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Malherbe's parakeet (Cyanoramphus malherbi)

Mohamed bin Zayed Species project number 10251054

Mohamed bin Zayed Species Conservation (Project No. 10251054) - Malherbe's parakeet - Awarded $15,000 on October 20, 2010


Translocation of individuals to offshore managed islands or "sanctuaries" is at the core of conservation in New Zealand. For the critically endangered Malherbe's parakeet, translocation to Maud, Chalky and Tuhua (Major) Islands represents the difference between survival and extinction. Historically found only on mainland New Zealand, Malherbe's parakeets are bred in captivity, carefully reared and subsequently released onto islands free of mammalian predators and competitors, two threats faced by the few remaining mainland parakeets. Since 2005, numerous individuals have been released onto these islands. However, monitoring Malherbe's parakeets and determining how successful a translocation has been are difficult tasks. In 2007, we started the first project aimed at documenting the breeding biology of the species on an island site: Maud Island. Using the Maud Island population of this species, we have developed a survey methodology to estimate population growth. Along the way we have collected information about the biology of the species in the wild, crucial to maximise the effectiveness of captive-breeding and translocation. Ourproject has generated the first population estimate for this critically endangered specieson an island: 97 individuals from an initial founder flock of 11 captive-bred parakeets. This finding indicates that Maud Island is an important stronghold for the species and currently has nearly 40% of the global population estimate. This methodology is now being used on other populations of parakeets. In coming months, other islands such as Tuhua(Major) and Chalky Island will also count with an updated population estimate. This information is critical to re-assess the conservation status of one of New Zealand's rarest bird species. Besides developing a methodology to monitor parakeets and estimate population size based on sightings of banded individuals, we have also obtained information about the health of parakeets. In November 2009, some individuals with signs of abnormal feather loss were photographed and since then we have conducted tests to detect potential causative agents. Overall, this project has significance at a regional and international scale as lessons learnt with Malherbe's parakeets can be applied to other closely related species in Australia and other islands of the South Pacific.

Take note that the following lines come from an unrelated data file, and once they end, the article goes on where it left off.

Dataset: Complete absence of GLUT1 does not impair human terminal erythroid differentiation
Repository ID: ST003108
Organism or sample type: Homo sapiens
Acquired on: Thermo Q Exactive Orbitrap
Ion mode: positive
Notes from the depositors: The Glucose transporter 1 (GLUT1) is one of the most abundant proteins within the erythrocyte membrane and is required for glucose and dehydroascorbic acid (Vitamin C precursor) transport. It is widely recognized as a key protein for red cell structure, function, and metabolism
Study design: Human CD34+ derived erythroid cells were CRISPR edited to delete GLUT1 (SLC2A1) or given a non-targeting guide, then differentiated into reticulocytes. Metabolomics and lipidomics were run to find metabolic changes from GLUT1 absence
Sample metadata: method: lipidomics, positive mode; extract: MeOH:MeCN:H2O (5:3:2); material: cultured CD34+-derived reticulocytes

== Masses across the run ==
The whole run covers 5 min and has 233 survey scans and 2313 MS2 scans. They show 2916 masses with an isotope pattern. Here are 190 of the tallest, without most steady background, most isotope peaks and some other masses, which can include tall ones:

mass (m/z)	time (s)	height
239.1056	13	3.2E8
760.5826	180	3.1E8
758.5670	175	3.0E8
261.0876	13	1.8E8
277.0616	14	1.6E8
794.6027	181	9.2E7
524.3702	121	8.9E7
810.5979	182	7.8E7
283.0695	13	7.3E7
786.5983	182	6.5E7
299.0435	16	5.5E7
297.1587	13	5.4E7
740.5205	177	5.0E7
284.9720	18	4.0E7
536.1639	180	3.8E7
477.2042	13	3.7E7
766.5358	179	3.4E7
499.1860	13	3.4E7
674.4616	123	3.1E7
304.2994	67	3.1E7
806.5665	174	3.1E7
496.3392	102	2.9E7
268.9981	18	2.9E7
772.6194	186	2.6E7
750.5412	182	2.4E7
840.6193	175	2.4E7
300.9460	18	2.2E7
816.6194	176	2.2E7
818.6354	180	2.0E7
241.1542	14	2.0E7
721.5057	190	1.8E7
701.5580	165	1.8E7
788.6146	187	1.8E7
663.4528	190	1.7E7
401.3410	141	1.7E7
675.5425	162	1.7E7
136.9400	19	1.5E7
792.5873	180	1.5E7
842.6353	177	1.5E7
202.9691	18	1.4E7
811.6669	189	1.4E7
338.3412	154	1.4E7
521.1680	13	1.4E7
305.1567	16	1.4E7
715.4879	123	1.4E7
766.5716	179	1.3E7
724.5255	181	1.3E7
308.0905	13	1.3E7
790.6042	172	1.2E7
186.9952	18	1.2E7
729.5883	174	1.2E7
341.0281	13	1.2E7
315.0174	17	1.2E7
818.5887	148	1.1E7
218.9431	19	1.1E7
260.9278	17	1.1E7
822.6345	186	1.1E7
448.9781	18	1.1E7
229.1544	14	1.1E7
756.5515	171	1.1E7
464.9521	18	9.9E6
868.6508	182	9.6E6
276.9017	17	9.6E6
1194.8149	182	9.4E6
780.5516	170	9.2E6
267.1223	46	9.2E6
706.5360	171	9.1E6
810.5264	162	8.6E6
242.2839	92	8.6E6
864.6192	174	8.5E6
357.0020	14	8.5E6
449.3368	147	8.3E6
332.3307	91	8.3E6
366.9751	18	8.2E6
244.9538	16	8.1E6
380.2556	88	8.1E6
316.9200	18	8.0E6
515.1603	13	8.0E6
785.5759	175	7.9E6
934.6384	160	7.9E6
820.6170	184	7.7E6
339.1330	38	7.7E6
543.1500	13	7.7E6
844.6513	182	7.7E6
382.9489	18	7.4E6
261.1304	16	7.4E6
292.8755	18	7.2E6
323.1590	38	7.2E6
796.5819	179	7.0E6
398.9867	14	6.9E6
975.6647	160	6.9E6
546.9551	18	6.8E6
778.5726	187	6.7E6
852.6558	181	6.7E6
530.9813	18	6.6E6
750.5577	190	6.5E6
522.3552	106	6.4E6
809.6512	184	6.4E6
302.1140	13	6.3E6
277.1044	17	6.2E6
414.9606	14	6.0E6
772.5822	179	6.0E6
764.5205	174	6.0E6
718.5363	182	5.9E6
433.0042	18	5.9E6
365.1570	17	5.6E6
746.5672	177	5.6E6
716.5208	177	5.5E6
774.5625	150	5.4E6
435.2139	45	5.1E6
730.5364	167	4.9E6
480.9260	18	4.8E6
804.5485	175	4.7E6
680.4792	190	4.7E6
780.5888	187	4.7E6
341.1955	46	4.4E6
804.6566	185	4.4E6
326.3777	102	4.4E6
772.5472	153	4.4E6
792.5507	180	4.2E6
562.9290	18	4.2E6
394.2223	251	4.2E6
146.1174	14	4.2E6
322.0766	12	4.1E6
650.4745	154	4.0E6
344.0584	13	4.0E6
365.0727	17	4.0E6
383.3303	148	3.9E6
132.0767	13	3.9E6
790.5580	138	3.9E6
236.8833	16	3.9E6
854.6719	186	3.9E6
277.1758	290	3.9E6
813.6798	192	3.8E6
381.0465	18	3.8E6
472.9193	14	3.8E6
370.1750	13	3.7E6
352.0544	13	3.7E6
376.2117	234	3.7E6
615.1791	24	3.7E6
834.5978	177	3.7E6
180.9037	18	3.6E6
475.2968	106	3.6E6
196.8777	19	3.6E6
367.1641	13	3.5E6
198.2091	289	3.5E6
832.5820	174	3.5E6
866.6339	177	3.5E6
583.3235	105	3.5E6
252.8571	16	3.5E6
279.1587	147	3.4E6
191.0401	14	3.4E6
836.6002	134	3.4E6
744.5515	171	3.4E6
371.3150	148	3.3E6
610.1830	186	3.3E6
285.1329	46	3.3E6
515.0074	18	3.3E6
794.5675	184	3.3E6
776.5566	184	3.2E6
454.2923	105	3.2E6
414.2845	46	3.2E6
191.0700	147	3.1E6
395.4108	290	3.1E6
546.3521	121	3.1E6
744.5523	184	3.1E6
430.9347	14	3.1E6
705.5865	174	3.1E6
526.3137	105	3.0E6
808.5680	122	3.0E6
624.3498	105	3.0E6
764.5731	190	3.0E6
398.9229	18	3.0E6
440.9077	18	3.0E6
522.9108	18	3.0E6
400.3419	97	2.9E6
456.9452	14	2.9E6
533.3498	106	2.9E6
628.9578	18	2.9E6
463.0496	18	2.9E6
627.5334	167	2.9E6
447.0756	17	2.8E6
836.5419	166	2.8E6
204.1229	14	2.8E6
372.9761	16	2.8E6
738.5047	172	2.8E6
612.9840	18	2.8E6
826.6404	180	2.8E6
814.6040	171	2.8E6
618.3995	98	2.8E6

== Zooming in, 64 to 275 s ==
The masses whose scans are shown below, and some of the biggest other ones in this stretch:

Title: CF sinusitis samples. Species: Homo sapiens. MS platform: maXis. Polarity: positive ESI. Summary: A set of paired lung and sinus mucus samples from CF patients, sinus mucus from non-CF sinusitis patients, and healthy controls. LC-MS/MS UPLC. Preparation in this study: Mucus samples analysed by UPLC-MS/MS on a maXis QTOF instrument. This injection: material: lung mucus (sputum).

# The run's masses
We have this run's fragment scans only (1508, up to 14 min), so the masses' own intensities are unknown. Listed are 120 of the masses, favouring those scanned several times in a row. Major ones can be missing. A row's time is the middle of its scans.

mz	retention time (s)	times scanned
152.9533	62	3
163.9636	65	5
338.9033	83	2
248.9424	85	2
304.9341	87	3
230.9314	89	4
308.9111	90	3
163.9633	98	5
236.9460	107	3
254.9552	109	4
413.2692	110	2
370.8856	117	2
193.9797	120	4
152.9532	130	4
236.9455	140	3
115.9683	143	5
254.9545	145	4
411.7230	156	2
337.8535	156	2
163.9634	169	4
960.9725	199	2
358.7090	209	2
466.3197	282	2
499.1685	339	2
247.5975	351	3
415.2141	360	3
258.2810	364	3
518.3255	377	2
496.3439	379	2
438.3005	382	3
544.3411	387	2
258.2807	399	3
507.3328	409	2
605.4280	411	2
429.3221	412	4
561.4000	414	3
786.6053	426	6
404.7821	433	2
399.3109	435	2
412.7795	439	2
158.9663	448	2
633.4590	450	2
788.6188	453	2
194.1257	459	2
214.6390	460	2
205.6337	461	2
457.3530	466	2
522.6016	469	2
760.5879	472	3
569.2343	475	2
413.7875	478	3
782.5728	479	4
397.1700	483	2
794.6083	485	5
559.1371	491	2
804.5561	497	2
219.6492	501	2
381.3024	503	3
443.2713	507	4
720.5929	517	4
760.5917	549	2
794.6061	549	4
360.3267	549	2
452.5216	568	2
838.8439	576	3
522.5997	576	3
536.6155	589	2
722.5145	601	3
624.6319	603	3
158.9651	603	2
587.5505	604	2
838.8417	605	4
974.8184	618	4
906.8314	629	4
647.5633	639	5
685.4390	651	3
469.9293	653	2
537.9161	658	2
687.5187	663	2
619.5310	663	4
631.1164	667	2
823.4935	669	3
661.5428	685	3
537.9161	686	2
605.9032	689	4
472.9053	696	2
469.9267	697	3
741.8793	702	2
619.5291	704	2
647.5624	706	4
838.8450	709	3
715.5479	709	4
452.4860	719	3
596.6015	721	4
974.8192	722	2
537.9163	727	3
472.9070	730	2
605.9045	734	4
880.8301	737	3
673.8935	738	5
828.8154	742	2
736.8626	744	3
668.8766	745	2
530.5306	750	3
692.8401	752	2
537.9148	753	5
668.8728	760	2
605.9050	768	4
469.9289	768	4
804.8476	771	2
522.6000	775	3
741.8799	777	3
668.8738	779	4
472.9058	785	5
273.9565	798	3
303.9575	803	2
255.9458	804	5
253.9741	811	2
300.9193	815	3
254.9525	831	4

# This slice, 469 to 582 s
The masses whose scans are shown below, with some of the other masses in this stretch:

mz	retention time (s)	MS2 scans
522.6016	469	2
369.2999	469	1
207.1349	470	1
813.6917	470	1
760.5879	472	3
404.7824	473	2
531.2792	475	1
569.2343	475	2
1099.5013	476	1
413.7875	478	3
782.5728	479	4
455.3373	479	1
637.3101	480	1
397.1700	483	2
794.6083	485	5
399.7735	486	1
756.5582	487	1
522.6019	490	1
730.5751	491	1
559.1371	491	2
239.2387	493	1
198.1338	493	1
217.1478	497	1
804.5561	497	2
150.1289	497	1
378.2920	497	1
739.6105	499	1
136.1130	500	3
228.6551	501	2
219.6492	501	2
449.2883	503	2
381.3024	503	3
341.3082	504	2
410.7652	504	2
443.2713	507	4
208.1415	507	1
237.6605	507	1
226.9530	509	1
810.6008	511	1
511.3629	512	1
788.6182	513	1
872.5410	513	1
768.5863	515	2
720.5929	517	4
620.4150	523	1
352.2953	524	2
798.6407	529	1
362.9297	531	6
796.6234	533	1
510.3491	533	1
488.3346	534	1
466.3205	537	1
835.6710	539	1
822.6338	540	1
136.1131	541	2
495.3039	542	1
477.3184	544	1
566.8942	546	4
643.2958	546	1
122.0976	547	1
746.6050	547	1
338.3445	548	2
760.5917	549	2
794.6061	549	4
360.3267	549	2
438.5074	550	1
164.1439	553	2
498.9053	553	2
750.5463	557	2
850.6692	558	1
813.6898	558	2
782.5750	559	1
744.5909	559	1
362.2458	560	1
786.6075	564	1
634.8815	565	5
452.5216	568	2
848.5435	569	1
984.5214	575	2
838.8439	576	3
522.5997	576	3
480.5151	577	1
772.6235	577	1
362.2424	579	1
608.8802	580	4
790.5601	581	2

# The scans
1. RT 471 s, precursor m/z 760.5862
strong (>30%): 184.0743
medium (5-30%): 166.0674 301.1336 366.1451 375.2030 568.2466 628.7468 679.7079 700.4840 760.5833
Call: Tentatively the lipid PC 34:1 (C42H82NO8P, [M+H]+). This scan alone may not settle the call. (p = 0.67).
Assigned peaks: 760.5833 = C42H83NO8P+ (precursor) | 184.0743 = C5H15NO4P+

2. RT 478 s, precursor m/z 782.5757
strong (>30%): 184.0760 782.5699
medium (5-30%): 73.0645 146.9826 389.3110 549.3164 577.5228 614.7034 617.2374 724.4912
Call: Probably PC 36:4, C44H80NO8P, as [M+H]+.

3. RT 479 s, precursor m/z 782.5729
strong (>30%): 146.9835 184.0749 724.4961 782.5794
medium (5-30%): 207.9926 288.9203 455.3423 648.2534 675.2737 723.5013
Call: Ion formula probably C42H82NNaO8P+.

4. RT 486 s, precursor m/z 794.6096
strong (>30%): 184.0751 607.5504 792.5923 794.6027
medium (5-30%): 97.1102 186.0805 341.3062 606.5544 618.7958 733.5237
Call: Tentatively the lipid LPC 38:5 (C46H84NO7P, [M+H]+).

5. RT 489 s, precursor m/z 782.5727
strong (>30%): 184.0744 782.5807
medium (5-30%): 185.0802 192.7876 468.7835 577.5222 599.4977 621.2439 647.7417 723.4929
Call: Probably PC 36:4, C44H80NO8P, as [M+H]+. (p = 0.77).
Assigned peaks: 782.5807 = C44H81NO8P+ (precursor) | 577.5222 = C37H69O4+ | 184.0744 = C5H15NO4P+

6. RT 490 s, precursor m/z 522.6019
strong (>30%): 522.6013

Project 10251054 location - New Zealand, Oceania